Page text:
the keyboard, as in my clunkier javascript Thai keyboard at .

> > 7. So far as I am aware, what appear to be U+0E4F THAI
> > serving as punctuation in a Lanna text have not been declared
> > to be glyph variants of U+1AA4 TAI THAM SIGN HOY and
> > U+1AAC TAI THAM SIGN HANG.  <snip>

> Do you have some evidence you can point out to me showing that THAI
> FONGMAN and THAI KHOMUT (or something looking a lot like those
> symbols) are used in Lanna texts? Perhaps there is a manuscript on
> the
> digital library that shows such usage?

I haven't looked through old texts for them. The script was still in
significant use in Northern Thailand in the 1960s, so I shouldn't have
been startled to find the brand name 'Electone' in the Lanna script in
the MFL dictionary of Northern Thai.

Pages 130-131 of 'Tamra Rian Nangsue Phasa Lanna Thai' by Kh(r)u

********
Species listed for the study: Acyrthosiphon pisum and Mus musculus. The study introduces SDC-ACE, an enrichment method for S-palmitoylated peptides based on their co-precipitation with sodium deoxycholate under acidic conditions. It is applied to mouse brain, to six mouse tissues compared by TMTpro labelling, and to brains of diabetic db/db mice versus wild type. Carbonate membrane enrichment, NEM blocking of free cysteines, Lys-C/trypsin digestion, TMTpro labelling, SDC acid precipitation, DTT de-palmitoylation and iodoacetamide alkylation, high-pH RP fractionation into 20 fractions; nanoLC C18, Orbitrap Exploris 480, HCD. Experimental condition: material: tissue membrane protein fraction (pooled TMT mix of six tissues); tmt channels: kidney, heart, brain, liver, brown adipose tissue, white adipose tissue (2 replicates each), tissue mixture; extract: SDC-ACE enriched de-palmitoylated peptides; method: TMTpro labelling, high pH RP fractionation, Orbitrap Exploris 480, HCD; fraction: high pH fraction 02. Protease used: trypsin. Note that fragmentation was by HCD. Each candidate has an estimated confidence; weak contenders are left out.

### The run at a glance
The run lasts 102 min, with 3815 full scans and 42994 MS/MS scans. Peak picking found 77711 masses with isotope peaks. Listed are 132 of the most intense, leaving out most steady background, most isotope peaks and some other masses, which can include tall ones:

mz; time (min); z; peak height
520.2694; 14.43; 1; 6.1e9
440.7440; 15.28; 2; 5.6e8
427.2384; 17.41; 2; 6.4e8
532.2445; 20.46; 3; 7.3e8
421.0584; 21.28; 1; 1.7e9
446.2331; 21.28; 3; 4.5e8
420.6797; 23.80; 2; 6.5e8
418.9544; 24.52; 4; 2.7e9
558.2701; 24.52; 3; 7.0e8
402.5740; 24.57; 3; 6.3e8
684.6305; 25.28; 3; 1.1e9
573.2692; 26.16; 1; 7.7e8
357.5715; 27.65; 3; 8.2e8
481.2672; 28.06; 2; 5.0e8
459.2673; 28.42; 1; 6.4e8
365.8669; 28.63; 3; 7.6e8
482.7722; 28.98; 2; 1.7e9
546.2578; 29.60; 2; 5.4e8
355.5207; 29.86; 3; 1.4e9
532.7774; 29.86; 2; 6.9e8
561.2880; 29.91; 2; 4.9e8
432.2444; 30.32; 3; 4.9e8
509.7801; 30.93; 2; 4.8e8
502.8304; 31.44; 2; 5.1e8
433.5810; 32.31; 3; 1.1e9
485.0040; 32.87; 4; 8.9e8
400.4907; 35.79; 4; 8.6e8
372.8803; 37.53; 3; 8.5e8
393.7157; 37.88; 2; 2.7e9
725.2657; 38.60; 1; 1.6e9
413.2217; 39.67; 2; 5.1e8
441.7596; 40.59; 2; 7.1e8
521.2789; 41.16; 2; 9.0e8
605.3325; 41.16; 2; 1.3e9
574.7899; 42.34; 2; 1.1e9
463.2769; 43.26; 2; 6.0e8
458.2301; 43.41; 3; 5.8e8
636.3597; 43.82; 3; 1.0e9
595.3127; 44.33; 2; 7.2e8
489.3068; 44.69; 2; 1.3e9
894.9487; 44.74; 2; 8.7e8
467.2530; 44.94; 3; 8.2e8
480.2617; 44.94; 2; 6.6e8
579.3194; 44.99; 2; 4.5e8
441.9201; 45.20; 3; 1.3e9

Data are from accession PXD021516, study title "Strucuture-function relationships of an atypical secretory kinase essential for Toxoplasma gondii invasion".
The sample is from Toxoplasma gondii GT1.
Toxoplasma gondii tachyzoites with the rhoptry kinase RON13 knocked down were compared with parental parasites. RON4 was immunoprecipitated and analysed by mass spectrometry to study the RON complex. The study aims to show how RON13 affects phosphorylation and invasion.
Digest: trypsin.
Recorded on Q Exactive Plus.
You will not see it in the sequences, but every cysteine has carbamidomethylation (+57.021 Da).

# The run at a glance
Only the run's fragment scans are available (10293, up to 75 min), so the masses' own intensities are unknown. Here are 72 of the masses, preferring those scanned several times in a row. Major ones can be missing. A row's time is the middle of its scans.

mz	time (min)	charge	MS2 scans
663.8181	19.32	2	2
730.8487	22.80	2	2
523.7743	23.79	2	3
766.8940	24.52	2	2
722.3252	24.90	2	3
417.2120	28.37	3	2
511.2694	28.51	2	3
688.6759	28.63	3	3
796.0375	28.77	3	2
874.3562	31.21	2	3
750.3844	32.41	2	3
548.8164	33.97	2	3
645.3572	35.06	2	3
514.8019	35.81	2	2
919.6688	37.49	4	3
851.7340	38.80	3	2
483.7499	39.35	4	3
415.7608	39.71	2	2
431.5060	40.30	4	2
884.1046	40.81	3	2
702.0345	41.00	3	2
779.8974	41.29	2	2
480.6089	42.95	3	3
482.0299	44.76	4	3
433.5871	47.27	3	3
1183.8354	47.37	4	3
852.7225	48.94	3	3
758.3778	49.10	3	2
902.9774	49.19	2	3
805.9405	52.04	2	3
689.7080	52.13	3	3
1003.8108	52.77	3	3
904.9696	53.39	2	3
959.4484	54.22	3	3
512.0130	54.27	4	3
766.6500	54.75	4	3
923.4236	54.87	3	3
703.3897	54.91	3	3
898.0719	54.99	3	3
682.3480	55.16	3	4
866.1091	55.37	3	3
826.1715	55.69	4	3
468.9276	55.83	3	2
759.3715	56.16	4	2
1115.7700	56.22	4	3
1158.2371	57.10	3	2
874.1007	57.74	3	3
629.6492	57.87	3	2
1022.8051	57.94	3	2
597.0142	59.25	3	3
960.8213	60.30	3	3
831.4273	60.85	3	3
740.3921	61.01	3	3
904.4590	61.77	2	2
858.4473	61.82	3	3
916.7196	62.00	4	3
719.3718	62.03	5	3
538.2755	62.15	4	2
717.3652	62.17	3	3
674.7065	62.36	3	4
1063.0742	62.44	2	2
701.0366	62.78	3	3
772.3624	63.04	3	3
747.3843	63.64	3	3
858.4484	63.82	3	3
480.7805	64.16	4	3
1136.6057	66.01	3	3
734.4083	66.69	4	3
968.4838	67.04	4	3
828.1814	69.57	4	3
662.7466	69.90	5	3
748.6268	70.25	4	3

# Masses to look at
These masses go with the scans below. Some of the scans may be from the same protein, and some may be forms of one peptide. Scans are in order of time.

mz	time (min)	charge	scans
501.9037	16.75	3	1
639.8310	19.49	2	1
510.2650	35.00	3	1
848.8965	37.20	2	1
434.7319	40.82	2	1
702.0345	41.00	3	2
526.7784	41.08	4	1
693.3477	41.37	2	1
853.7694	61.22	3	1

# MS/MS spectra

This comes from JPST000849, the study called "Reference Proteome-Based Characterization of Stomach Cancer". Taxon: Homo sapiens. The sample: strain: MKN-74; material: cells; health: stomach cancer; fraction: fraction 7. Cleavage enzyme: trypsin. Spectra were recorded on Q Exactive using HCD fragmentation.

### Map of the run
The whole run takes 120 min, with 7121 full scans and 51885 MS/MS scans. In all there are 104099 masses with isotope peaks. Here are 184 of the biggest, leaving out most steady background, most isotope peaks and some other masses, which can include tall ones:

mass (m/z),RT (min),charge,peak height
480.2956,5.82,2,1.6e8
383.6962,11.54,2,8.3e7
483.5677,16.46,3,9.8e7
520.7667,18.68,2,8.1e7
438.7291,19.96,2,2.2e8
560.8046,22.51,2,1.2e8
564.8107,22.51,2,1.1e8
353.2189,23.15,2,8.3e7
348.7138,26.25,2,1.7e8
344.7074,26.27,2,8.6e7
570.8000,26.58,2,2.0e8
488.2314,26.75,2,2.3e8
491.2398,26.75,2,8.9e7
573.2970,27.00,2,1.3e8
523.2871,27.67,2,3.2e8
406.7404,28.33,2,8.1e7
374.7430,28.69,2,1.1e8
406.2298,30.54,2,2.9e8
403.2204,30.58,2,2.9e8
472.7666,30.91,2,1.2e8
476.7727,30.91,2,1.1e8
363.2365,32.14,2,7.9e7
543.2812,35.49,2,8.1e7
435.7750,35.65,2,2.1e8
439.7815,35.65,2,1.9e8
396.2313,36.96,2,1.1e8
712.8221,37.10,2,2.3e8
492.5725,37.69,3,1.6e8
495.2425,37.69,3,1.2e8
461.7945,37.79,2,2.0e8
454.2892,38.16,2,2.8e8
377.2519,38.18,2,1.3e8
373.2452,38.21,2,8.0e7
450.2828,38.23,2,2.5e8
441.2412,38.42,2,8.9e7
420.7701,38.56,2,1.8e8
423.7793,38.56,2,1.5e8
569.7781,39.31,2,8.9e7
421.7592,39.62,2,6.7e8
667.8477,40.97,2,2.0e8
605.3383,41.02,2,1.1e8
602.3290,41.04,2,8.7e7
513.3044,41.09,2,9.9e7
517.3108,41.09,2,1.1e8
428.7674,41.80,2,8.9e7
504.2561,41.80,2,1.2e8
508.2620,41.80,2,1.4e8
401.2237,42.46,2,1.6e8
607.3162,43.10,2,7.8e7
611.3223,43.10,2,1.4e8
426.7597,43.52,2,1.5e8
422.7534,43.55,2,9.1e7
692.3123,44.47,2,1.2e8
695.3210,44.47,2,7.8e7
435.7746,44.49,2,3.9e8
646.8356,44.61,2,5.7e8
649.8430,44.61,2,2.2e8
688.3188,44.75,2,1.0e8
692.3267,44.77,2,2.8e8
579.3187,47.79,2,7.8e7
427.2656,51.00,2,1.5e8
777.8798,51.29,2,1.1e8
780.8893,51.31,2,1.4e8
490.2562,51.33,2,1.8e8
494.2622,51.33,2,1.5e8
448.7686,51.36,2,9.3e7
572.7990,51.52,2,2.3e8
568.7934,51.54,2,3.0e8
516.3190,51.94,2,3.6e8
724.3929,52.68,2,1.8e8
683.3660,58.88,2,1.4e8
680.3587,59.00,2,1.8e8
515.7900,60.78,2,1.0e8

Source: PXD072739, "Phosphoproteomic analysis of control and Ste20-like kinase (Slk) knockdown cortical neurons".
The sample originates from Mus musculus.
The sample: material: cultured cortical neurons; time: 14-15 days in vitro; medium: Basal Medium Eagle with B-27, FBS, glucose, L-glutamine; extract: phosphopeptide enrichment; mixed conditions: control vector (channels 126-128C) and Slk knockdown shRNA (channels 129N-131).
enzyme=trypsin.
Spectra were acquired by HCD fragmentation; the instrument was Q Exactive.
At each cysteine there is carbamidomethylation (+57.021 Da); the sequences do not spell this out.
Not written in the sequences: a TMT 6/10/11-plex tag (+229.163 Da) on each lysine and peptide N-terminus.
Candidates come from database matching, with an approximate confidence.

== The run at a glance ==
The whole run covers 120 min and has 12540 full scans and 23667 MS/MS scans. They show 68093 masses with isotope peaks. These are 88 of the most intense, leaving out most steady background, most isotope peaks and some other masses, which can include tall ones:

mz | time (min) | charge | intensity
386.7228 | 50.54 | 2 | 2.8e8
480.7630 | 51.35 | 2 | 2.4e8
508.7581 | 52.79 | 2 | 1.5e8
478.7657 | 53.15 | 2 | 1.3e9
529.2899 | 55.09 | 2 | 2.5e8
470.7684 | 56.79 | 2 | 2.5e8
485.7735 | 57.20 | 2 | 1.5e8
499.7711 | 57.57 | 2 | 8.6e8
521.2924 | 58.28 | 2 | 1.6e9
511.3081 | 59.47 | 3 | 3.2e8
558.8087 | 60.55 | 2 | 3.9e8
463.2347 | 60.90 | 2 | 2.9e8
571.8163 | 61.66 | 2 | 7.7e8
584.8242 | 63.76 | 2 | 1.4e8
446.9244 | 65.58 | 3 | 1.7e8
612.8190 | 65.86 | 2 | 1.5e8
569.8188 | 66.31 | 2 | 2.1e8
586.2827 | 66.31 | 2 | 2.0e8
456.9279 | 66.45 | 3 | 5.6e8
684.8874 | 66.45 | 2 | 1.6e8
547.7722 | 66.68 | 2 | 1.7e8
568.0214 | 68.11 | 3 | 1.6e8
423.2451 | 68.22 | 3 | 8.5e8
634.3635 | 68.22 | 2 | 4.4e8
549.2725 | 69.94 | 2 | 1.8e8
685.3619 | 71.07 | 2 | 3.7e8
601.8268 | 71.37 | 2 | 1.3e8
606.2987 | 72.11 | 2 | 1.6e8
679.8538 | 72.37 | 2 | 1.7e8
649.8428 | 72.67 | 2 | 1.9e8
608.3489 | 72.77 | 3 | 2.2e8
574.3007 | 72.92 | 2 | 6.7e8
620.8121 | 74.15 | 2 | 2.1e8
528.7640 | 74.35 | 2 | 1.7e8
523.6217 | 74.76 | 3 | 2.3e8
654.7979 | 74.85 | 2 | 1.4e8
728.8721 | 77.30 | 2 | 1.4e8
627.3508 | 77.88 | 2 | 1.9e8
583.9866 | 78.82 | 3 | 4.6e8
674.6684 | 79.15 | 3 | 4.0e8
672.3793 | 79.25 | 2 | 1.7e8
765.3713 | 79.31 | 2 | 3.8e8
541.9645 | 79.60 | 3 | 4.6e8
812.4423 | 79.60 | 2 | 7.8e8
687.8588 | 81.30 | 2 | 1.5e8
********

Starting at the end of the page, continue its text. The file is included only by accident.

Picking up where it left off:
Siniam S(a)wat, dated 1992 on the flysheet, have been uploaded to .
(I'm afraid they weigh in at 9 Mbytes - but the quality of the copy
is good.)

Each of the four paragraphs start with a fongman, drawn as two roughly
concentric circles. The terminal punctuation of paragraphs one, three
and four ends in what is either khomut or a hitherto unidentified
symbol. None of these khomut-like symbols rise to the elaboration of
khomut or U+1AAC TAI THAM SIGN HANG as depicted in TUS.

There are some possible coding issues with commas and full stops, which
I had previously overlooked.

The commas (most prominent at the bottom of p130) hang from the Lanna
baseline, from which Lanna consonants hang. (Do I need to
publish an illustration of how Lanna consonants should be written on
ruled paper? It's shown in most text books. Strangers to the script
need only recall the Devanagari base line as described in the
definition of the OpenType positioning tables.) However, in sentences
starting in the Thai script, commas between Lanna script words hang
from the Thai baseline, which is the same as the European baseline. (The
continuous text, as opposed to tables, seems to have been written using
feint lines that have generally not been reproduced, and the commas -